Coleman did not like this, and was quoted in the article:
“You can tell a neighborhood’s turning,” he says with dismay, “when you see them out at night walking their dogs.”
We must wonder about the values of a man who finds it disheartening when people are walking their dogs at night. I suppose that he would prefer that they be huddled in their homes, afraid to walk the streets for fear of being attacked.
Coleman, who is described as having "partial control" of the special tax district for the area, used his political power to begin buying land in the Third Ward. He then attached deed restrictions to the property mandating that it be used solely for rental housing. The taxing district, which was formed for the specific purpose of encouraging development, is now being used to discourage development.
Coleman, and Mayor Bill White, is opposed to the Third Ward changing its character. Neither liked the fact that developers began replacing run-down shotgun homes with modern town homes. White stated:
It’s good that there are people who want to live in city limits, but we don’t want to destroy the character of a neighborhood. Unless we do something aggressive...the market will build in concentric circles around [the downtown] employment center.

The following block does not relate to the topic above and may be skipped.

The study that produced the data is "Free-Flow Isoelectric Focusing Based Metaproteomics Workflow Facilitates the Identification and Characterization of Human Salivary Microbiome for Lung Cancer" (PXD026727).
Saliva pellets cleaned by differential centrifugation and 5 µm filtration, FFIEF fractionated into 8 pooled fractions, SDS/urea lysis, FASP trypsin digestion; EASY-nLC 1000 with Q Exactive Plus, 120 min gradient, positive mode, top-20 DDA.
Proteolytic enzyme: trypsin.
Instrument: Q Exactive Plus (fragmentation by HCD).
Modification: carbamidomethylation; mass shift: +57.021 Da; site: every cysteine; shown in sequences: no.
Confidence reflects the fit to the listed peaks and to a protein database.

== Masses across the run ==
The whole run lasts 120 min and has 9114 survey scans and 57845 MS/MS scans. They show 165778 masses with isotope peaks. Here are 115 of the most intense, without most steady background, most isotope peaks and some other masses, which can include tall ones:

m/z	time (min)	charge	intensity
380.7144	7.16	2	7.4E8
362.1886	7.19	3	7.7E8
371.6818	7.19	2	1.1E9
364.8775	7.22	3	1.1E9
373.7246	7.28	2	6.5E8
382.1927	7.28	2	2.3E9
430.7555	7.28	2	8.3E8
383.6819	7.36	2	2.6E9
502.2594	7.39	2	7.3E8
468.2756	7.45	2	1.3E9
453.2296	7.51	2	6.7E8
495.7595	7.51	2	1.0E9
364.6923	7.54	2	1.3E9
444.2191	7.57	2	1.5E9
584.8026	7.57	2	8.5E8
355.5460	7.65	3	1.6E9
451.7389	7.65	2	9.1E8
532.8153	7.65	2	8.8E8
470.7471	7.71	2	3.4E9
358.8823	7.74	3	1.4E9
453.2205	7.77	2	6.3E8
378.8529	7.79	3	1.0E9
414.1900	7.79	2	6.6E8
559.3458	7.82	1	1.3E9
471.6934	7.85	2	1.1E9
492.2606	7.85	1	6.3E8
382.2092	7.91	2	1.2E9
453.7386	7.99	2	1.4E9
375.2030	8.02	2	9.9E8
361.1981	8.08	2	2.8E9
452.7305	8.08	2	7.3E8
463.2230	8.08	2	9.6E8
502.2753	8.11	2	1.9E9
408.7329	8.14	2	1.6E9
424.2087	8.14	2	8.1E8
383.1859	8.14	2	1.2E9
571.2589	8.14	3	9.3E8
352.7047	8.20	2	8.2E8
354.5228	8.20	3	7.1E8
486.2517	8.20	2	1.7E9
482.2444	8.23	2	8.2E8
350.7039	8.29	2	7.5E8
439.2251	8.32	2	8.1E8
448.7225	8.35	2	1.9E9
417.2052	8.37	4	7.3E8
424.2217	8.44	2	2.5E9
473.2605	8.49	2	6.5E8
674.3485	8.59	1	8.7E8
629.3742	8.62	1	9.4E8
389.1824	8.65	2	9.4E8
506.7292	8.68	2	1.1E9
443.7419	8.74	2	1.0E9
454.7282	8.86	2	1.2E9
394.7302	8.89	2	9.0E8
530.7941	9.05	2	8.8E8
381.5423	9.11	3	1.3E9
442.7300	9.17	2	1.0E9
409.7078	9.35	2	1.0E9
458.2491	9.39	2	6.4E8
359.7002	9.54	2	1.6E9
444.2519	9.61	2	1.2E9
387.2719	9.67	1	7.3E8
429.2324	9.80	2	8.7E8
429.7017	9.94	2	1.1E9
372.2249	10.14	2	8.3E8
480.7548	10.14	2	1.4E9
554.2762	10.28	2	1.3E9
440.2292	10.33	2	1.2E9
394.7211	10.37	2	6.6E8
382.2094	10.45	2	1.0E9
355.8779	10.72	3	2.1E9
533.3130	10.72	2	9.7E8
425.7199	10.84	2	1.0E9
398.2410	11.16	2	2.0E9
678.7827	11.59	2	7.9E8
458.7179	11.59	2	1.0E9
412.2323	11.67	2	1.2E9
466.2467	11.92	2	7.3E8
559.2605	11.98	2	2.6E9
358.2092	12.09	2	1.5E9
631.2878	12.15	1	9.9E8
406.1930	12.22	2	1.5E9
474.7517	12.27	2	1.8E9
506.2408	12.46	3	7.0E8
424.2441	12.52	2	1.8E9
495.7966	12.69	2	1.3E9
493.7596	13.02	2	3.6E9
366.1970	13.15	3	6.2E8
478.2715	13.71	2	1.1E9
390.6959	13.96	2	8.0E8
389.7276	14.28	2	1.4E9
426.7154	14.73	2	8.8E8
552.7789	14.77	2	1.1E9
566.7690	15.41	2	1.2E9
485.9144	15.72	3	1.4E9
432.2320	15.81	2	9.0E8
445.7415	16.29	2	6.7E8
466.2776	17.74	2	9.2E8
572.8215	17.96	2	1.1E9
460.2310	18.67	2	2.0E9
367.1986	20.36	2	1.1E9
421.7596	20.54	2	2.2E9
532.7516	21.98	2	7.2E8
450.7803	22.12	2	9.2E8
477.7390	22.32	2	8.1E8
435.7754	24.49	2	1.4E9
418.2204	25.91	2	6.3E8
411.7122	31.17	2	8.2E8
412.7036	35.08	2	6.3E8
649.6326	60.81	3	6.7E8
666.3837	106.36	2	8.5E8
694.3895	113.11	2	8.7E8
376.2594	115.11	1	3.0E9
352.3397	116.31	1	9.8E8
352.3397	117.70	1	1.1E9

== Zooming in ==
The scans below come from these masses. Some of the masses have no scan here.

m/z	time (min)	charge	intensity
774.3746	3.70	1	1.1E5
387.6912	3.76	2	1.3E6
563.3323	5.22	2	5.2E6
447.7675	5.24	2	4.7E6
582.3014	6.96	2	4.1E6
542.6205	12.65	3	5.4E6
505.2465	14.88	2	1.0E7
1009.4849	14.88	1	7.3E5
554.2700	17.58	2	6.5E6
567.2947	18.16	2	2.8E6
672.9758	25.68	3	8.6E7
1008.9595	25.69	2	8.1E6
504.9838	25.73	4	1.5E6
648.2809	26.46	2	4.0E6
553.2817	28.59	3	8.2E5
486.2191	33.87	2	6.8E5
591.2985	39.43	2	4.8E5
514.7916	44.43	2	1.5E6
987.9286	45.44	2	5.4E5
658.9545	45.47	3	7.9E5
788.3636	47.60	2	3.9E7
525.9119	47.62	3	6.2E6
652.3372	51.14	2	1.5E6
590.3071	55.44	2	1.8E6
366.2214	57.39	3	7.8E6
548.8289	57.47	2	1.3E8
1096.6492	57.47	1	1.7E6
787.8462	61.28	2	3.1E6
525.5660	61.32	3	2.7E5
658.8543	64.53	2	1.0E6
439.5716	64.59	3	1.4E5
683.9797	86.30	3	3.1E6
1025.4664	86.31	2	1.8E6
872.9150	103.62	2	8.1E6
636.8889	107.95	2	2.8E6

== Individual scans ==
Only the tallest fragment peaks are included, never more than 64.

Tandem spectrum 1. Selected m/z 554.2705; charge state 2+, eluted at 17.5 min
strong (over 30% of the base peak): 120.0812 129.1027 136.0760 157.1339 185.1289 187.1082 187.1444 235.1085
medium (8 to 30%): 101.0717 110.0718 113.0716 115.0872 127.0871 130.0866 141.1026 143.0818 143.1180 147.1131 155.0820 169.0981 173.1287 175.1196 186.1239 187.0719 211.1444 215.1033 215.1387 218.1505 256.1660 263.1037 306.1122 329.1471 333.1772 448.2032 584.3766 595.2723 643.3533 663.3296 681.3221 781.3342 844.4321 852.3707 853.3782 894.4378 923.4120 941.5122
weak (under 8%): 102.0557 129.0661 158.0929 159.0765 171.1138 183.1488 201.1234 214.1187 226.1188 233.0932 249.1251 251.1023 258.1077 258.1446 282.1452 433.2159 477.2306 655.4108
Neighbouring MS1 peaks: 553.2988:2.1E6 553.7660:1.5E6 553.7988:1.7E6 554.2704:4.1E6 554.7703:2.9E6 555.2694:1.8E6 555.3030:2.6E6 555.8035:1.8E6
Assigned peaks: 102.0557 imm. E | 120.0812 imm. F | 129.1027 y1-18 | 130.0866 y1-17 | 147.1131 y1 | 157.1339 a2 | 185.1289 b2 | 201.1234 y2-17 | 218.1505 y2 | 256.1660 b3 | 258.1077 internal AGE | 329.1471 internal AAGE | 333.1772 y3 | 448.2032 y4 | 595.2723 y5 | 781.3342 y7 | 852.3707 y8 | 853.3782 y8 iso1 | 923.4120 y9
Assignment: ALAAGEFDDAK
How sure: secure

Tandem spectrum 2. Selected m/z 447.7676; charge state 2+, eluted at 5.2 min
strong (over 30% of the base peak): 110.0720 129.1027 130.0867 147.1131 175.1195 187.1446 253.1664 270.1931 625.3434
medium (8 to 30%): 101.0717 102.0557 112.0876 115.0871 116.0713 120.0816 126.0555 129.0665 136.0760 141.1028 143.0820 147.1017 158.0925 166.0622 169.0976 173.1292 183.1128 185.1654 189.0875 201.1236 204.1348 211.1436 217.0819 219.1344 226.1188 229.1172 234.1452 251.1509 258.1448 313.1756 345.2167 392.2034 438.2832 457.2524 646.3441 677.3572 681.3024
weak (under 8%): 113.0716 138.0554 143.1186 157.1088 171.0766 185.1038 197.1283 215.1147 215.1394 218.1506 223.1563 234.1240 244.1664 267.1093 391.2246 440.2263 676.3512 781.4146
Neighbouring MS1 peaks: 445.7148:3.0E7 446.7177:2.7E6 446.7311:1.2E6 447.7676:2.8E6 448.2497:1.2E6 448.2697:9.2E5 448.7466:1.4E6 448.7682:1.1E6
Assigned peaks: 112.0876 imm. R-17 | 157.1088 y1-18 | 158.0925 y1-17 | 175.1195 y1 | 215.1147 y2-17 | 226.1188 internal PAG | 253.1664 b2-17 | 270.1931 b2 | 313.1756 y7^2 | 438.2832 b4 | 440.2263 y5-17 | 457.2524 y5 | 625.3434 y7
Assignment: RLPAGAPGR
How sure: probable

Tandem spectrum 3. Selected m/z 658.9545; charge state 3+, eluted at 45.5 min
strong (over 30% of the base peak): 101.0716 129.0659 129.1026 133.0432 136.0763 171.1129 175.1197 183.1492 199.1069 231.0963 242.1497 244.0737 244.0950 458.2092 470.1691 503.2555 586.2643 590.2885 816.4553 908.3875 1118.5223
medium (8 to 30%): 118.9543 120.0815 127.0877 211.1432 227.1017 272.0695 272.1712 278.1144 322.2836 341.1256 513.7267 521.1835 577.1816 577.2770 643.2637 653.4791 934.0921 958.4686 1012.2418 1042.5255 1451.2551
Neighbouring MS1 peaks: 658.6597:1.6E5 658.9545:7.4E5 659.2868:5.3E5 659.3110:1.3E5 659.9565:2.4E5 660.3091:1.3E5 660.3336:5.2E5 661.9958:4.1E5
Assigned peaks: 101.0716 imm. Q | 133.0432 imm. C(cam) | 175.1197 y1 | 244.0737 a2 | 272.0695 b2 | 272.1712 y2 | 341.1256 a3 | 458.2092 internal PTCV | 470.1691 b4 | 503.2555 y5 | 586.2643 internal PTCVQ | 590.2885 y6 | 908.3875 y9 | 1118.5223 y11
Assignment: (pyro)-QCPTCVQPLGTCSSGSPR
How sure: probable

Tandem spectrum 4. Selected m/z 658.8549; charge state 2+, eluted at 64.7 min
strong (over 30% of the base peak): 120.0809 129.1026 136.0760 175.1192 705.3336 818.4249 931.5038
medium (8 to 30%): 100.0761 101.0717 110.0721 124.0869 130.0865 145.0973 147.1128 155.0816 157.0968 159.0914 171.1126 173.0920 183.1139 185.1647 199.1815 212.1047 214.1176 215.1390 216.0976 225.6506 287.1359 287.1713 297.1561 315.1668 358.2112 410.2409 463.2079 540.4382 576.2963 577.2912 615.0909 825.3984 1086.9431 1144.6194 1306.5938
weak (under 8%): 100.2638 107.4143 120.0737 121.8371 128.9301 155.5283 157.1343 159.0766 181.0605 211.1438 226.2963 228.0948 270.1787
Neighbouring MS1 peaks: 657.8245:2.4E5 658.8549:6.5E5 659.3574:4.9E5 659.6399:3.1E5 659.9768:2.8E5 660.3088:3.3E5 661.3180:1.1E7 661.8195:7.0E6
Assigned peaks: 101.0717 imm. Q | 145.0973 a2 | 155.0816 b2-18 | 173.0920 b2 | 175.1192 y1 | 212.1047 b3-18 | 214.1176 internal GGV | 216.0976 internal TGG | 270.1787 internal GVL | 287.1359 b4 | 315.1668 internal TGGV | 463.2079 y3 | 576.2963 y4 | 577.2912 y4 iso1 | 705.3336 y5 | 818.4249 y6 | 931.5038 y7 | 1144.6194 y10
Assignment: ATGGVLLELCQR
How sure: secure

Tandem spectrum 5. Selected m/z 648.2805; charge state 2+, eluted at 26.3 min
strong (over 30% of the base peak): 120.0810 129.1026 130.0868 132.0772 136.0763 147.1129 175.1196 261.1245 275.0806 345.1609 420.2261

In other words, the voluntary choices of developers and potential home buyers is irrelevant. The fact that many Houstonians desire to live closer to work is to be dismissed, and the coercive power of government should be used to prohibit redevelopment of the area.
At the same time, Houstonians are being forced to financially support the construction of more light rail, which is intended to reduce traffic congestion. City government is speaking out of both sides of its mouth. On one hand, we are to prohibit development that will increase housing inside The Loop, and thereby reduce traffic congestion; on the other hand, we are to seize homes and businesses so that we can build rail lines that will reduce traffic congestion. In these two instances, government is violating individual rights for the express purpose of achieving conflicting goals. This is the inevitable result when government moves beyond its legitimate purpose of protecting individual rights, including property rights.
Coleman's agenda extends beyond his current government positions. He wants to shape the city--or at least a portion of it--in his image, and anyone who stands in his way will soon discover who makes the rules. Coleman is determined to keep the Third Ward predominantly black. He is protecting his turf, and like any two-bit gangster, he isn't afraid to use coercion to achieve his ends. The fact that he is an elected government official does not change the nature of his actions. It only means that he is allowed to engage in legalized thuggery.